[Illustration: Tres soutenu]
“You look like a mere child,” he says, and the Melisande theme is given out, doux et calme, by the divided strings (page 18, measure 2). As the two go out together, the motive of Fate is quietly intoned by the horns (page 22, measure 3).
An interlude of some fifty measures, in which the Forest, Fate, and Melisande themes are exploited, introduces the second scene of the act. To an accompaniment of long-sustained chords varied by recurrences of the Melisande theme, Genevieve reads to the venerable Arkel Golaud’s letter to his brother. The entrance of Pelleas is accompanied by the theme which characterizes him throughout—the second of the two motives (that of Melisande being the other) which most conspicuously dominate the score. It is announced (page 33, measure 10) by three flutes and a clarinet, over a viola accompaniment:
[Illustration: Animez un peu]
The scene closes with a variant of this, and there is an interlude in which the orchestra weaves a commentary out of the themes of Fate and Golaud’s Love.
As the third scene opens (before the castle), the Melisande theme is sung, melancolique et doux, by the oboe against a murmuring accompaniment of the strings. Together with the Pelleas theme, it accompanies the opening portion of the scene. A suggestive use is made of a fragment of the Fate theme at Melisande’s words, after Pelleas prophesies the approach of a storm: “And yet it is so calm now!” (page 44, measure 5). Just before the voices of the departing sailors are heard, the curious student will note a characteristic passage in the orchestra (page 45, measure 1)—a sequence of descending “ninth-chords” built on a downward scale of whole tones. The Fate theme, combined with that of Melisande, colors the rest of the scene to the end. The conclusion of the act is striking: two flutes outline a variant of the Melisande motive; a horn sounds the first three notes of the second measure of the Fate theme, and four horns and flute sustain, pp, an unresolved suspension—C#-F#-A#-D#-G#.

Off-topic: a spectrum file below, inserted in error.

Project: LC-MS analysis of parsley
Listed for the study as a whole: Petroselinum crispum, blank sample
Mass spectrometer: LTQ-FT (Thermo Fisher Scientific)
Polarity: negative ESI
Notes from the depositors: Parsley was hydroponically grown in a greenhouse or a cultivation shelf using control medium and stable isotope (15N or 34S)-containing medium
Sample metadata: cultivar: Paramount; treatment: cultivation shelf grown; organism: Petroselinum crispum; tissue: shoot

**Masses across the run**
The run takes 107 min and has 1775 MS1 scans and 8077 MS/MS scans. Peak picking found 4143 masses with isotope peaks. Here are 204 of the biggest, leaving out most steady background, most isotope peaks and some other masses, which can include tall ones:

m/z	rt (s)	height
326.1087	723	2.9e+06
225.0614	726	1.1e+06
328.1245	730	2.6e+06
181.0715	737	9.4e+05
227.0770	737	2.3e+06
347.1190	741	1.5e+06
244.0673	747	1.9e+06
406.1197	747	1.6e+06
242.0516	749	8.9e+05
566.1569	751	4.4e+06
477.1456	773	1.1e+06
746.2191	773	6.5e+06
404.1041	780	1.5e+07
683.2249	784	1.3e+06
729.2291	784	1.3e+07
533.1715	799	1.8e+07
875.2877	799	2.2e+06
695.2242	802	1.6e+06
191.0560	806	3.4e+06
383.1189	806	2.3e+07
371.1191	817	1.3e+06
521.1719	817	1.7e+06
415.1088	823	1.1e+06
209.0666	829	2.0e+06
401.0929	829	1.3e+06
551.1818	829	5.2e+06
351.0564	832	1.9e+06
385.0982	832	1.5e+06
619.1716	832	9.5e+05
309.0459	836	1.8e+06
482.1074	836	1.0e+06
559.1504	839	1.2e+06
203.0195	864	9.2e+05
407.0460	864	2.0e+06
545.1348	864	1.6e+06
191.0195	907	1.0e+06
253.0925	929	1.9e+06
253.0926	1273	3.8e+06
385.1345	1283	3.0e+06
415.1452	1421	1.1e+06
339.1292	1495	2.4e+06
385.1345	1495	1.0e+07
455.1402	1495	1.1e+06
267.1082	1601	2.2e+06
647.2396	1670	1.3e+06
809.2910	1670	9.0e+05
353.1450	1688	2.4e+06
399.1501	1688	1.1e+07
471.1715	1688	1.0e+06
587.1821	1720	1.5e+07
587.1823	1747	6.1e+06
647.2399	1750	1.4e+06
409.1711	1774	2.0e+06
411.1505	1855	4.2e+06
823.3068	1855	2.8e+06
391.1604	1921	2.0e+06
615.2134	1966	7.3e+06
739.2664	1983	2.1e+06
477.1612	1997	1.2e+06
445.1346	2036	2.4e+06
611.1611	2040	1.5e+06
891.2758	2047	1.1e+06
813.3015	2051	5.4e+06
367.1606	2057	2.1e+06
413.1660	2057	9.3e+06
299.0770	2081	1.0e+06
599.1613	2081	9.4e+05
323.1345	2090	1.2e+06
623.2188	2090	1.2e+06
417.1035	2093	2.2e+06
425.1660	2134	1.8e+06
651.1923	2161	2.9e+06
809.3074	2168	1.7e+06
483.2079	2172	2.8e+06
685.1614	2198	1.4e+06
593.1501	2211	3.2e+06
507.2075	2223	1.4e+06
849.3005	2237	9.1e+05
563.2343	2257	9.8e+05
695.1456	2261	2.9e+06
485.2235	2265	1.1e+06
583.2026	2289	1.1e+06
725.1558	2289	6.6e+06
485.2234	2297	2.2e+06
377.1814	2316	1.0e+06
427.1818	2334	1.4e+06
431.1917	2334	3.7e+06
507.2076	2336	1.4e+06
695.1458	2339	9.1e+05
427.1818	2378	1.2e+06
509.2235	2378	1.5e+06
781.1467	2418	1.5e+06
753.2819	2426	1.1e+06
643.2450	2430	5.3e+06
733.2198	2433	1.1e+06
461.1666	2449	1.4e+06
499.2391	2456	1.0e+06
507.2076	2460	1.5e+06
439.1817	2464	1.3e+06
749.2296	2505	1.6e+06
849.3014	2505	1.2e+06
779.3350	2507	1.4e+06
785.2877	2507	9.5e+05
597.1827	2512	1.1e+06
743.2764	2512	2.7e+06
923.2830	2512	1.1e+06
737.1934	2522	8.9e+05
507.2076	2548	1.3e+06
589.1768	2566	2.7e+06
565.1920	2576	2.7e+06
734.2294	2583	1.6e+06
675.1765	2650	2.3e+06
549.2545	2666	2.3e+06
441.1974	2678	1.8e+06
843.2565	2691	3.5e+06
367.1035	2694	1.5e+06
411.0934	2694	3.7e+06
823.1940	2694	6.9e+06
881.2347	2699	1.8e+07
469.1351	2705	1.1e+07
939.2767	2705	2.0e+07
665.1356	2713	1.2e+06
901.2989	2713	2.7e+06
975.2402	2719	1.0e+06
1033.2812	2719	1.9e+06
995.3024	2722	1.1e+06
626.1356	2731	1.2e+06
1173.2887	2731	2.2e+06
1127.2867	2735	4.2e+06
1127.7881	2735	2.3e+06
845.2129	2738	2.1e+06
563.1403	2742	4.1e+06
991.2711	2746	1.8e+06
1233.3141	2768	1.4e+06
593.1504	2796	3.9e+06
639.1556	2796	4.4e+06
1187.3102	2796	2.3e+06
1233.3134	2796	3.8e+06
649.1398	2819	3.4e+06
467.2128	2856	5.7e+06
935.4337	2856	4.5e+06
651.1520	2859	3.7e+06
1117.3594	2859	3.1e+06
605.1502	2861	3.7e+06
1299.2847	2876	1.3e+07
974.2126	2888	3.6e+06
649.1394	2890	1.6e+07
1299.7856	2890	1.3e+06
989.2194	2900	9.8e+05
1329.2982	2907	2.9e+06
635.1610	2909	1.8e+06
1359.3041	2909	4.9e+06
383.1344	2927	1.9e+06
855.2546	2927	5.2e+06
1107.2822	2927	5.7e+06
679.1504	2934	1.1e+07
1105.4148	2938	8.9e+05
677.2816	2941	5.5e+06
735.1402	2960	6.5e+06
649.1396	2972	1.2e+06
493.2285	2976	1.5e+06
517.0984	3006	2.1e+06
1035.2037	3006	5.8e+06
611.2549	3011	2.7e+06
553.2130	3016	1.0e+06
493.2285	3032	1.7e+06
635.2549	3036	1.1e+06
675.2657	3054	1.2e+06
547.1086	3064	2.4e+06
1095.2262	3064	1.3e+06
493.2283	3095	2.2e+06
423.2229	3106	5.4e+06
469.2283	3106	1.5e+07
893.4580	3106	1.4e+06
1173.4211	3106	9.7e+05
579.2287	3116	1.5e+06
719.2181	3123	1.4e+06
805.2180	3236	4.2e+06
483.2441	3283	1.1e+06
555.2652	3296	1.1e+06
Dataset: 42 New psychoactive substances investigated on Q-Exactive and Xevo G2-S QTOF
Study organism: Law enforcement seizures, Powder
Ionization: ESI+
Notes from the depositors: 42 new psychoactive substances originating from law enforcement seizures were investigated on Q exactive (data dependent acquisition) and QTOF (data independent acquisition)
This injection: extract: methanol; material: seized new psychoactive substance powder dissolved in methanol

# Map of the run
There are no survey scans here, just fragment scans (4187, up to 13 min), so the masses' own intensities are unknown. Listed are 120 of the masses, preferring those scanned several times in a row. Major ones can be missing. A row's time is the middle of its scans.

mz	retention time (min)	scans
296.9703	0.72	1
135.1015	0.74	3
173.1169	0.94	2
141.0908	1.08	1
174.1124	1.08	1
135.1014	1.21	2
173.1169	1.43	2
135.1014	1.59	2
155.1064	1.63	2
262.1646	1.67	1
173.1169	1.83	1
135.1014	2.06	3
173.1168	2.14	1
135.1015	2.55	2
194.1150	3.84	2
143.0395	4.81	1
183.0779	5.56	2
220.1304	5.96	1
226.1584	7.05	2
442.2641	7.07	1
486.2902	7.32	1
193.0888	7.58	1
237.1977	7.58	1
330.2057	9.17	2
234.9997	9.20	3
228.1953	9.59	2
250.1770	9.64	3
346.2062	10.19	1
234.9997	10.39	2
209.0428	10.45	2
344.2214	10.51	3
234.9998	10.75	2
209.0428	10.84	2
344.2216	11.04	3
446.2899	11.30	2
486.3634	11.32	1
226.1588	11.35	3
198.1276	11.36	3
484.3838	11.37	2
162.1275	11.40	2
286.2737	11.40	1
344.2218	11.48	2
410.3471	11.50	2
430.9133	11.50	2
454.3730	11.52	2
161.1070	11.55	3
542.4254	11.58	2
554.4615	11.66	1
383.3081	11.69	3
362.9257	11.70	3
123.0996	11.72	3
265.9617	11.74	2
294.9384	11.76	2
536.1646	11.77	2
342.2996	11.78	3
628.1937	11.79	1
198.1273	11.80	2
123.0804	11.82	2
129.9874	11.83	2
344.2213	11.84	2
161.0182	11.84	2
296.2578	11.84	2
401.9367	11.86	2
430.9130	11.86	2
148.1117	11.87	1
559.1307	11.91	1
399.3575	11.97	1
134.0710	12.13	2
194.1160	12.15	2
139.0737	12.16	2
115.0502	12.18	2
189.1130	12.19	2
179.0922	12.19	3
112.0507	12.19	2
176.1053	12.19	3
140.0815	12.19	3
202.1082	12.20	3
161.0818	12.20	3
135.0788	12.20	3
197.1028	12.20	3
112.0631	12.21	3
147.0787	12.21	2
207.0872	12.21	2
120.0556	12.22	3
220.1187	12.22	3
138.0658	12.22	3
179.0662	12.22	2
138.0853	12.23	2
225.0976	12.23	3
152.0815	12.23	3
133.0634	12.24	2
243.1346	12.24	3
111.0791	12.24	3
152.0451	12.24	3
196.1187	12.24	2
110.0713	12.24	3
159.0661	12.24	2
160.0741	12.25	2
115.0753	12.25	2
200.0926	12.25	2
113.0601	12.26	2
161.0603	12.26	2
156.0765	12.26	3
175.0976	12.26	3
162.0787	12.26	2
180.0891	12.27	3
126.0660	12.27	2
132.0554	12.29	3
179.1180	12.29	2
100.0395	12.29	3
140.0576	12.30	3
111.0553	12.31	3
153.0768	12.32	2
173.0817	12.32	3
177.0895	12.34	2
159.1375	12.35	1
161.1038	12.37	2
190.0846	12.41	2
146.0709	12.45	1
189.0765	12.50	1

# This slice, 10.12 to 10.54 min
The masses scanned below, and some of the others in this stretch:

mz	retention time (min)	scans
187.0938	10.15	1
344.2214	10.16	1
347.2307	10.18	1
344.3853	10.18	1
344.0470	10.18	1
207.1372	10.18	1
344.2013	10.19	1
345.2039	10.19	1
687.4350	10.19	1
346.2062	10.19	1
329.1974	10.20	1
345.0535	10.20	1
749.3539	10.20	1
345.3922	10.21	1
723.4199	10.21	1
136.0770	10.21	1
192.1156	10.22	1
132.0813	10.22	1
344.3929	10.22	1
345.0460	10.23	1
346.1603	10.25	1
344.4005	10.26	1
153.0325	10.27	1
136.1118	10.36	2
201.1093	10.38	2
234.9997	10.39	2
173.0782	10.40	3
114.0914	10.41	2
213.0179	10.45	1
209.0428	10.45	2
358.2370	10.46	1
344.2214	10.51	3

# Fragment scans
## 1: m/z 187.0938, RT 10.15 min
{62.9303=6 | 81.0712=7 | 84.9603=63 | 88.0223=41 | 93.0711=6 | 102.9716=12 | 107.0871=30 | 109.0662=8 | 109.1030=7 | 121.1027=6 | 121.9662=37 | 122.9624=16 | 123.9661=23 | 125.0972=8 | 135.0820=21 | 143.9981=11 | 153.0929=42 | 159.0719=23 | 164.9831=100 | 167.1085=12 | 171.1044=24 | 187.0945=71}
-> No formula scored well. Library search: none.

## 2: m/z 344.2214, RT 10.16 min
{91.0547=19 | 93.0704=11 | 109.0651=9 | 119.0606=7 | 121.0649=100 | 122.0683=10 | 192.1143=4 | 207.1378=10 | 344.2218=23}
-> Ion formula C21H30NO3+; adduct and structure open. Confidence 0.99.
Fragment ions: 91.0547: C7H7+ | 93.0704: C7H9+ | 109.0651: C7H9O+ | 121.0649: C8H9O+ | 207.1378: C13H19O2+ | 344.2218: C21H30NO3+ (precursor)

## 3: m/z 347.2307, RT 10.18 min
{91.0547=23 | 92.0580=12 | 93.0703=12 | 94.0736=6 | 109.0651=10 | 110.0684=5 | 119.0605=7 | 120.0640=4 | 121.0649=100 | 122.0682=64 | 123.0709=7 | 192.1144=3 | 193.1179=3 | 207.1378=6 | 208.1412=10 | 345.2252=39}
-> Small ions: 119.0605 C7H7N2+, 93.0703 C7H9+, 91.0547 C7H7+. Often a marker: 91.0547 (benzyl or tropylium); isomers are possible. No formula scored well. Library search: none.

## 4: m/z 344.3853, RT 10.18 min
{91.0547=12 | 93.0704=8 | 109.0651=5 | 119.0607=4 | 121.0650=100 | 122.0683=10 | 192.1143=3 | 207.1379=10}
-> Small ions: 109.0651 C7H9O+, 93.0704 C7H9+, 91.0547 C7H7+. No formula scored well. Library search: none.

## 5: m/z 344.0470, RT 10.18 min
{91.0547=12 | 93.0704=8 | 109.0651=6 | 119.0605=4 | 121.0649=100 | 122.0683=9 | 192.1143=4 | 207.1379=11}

[Illustration: presque plus rien]
The Pelleas theme, sung by two flutes, opens the brief introduction to the second act. It is repeated, interwoven with harp arpeggios. Immediately preceding the entrance of Pelleas and Melisande a muted horn, two flutes, two oboes, and harp sound a chord of singularly liquid quality—one of those fragmentary effects in the invention of which Debussy is so curiously happy. It is the motive of The Fountain.